The tyranny of childhood takes many forms: penmanship counts, as does neatness. Both daydreaming and doodling are discouraged. Poor Rose — the scattered, imaginative protagonist of "I Will Never Get a Star on Mrs. Benson's Blackboard" — is suffering from these common varieties of childhood blues, out of synch with her teacher, Mrs. Benson, and her classmates. Rose stares dreamily into space while children around her eagerly raise their hands. She sketches a charming row of vehicles and animals on the chalkboard instead of listening to Mrs. Benson dictate a math problem.
It takes a visit from a painter with a Miro-like style to set Rose on the road to discovering her gifts and earning her star. But you don't have to be a visual artist to identify with Rose — shoelaces untied, braids askew, face adorably smudged. Being misunderstood and feeling out of step with your teacher and classmates is a feeling all children can keenly relate to. Many days even the kindest teachers can seem full of reproach.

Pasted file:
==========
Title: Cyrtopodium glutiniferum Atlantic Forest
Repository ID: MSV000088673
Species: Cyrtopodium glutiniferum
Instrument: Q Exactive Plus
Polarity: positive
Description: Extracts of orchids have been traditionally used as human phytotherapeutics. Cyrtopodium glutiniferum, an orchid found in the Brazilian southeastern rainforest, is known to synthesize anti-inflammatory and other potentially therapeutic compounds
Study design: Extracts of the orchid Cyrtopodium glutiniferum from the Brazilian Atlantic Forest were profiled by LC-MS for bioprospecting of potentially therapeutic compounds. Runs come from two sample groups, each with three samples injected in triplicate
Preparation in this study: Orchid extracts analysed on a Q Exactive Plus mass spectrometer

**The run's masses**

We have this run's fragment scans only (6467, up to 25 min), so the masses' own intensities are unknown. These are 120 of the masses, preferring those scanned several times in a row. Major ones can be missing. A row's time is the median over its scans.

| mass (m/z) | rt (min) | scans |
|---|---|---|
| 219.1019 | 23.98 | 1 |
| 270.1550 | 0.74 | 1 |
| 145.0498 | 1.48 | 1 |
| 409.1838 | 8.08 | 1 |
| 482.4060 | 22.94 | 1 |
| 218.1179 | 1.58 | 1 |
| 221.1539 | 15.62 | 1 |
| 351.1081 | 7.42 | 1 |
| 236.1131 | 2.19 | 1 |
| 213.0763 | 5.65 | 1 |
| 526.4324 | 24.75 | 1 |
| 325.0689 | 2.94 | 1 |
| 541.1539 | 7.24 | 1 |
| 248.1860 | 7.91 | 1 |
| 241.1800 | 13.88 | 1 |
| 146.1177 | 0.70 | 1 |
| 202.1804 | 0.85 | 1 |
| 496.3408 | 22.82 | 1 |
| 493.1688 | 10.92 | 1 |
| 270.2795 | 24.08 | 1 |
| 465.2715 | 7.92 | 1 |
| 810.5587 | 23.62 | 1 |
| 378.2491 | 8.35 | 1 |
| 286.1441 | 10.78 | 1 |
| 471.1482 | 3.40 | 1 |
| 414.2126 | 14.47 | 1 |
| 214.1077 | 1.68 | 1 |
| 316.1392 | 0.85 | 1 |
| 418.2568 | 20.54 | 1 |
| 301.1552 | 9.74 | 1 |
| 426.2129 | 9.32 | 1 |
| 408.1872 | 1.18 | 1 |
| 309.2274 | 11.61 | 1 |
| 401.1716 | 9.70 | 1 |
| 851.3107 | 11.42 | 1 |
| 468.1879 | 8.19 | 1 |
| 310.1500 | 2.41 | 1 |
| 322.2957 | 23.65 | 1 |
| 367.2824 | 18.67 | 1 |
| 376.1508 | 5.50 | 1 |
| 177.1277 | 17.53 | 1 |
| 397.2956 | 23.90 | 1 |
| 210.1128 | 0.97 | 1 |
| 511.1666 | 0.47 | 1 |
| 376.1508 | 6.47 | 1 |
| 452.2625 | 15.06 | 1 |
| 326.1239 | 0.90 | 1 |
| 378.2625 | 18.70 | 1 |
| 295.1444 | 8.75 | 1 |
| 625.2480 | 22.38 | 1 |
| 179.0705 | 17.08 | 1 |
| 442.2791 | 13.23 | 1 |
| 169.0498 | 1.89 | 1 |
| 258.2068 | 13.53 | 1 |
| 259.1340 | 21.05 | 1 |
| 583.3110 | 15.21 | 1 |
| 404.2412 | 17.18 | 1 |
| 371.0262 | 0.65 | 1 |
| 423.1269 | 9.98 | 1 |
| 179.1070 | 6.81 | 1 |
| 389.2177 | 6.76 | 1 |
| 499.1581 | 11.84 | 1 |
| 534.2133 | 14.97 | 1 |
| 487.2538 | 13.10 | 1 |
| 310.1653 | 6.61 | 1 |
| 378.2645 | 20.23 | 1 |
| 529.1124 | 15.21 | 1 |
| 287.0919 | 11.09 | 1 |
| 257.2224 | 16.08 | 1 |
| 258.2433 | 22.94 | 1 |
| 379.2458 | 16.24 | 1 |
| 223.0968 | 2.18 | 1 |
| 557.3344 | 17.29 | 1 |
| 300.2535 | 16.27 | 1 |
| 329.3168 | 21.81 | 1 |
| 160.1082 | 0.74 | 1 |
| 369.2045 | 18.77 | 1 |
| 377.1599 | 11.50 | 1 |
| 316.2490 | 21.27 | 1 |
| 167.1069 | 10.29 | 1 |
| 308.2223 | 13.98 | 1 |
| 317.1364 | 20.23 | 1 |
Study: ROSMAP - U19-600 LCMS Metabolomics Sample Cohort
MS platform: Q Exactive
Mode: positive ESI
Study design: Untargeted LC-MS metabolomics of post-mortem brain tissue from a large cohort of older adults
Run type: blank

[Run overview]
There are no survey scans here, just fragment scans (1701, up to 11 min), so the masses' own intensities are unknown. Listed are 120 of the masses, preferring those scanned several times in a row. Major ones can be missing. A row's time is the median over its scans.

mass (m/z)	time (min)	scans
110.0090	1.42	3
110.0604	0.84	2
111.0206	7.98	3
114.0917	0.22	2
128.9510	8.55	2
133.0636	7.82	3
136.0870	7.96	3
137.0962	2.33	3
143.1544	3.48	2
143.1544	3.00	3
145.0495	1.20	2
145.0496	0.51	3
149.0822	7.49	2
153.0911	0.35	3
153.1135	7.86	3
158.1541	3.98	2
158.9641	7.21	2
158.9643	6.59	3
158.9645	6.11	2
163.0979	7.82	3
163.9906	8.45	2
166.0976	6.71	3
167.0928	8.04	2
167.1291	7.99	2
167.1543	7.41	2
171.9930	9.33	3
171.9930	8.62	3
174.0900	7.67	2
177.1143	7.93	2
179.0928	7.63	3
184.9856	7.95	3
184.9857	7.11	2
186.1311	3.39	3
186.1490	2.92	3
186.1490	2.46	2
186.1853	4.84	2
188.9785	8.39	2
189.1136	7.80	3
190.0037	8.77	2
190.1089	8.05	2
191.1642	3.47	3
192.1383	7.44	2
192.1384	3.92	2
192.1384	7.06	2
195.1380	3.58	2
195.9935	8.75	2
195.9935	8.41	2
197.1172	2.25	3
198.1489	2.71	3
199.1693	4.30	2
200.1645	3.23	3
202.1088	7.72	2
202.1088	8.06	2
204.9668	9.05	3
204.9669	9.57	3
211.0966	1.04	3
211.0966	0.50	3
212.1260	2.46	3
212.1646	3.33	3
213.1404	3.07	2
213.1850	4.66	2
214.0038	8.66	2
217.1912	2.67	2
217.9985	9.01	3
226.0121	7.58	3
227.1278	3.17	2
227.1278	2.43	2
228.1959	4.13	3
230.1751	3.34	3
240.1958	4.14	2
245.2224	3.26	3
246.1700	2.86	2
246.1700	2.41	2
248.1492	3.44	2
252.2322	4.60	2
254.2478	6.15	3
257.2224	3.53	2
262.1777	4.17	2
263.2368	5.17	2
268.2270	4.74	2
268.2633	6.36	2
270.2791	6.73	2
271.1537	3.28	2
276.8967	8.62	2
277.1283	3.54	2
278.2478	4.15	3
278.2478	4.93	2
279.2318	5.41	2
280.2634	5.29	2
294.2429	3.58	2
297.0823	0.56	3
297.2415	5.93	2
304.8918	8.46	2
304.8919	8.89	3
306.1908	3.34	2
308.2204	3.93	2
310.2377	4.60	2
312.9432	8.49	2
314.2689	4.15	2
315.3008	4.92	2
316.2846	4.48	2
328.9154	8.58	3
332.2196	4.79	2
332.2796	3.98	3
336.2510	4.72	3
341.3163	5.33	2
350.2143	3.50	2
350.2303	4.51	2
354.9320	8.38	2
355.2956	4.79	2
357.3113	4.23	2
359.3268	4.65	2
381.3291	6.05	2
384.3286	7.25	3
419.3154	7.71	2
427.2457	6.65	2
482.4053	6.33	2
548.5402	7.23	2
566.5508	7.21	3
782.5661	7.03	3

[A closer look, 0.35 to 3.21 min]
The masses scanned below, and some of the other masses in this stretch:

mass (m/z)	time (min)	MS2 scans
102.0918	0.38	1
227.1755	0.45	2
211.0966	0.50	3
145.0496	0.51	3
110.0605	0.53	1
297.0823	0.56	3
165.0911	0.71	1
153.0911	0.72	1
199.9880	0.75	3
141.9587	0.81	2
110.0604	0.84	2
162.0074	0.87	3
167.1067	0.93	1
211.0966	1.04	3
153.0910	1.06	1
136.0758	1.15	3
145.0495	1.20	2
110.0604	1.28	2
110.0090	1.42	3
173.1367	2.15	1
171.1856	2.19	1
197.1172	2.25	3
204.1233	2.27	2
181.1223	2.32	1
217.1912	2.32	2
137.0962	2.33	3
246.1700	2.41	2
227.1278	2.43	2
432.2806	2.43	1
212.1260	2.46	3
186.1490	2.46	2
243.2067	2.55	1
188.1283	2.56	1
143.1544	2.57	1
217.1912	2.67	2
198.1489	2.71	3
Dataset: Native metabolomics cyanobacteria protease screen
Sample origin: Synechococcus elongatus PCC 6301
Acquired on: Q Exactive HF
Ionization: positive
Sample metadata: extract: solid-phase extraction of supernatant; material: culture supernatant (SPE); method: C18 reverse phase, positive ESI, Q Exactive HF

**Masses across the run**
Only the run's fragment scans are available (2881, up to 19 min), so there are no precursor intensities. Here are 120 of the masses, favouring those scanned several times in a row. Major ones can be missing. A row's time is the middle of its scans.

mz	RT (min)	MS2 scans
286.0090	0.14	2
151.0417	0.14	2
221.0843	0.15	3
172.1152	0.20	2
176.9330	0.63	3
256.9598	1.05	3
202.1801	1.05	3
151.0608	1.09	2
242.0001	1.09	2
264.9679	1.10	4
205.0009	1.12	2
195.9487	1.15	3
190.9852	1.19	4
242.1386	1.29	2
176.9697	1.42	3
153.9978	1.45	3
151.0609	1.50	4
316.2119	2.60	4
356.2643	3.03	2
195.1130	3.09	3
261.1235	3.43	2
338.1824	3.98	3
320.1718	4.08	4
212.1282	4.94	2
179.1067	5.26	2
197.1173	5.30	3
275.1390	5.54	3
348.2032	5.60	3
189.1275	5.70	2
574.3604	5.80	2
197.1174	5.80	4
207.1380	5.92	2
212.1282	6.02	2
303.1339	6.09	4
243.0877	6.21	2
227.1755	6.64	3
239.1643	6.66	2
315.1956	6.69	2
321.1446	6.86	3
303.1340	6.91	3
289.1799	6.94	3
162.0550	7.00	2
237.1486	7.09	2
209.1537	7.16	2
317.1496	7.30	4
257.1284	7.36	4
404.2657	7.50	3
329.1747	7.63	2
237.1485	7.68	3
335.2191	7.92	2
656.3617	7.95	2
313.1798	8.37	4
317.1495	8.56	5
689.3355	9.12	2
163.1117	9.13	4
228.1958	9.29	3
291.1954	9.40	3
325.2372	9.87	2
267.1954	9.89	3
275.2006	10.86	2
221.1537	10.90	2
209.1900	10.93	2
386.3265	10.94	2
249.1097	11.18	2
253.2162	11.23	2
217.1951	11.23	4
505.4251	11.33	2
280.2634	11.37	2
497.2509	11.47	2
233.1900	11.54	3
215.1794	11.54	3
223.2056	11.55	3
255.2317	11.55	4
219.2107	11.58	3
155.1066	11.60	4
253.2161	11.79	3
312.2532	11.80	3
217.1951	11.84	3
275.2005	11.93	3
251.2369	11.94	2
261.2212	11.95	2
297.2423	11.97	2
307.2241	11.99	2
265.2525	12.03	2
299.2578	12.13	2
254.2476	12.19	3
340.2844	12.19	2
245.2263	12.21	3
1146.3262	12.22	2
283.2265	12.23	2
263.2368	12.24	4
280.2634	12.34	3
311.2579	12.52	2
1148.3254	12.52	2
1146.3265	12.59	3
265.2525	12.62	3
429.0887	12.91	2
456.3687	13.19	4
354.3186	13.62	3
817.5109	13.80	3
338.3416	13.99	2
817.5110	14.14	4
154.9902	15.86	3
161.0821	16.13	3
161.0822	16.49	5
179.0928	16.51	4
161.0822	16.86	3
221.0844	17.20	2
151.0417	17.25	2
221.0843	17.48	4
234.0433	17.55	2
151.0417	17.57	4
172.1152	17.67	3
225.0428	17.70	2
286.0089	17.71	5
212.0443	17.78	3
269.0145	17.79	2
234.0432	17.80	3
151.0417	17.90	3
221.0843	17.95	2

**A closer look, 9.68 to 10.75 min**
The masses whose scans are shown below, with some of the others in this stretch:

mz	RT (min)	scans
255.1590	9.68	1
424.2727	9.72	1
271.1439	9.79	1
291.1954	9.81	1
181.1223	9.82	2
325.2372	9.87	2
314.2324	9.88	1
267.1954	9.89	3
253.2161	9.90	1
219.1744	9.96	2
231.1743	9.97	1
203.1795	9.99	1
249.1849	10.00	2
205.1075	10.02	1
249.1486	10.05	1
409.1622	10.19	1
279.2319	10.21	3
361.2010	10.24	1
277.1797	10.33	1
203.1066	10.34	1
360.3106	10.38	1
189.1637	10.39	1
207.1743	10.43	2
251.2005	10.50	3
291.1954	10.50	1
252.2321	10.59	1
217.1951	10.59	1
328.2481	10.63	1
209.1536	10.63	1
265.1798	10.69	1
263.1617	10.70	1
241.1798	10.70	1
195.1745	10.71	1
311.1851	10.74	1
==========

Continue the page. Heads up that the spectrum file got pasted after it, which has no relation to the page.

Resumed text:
Remember the James Marshall classic, "Miss Nelson Is Missing," the book about the docile teacher bullied by her students? The recalcitrant kids get their comeuppance when the severe "substitute," Miss Viola Swamp (spoiler: she's really Miss Nelson in a clever disguise), is dispatched to school them in manners.
On the cover of Mann’s book Mrs. Benson has a distinct, Miss Nelson vibe, post witchy makeover. The sketchy pen line and wash of watercolors are delightfully Marshall-esque. But Mrs. Benson isn’t as harsh as Viola Swamp. She laughs with her head thrown back and she knows a true artist when she sees one. In fact, by the end, Mrs. Benson even gets a star of her own.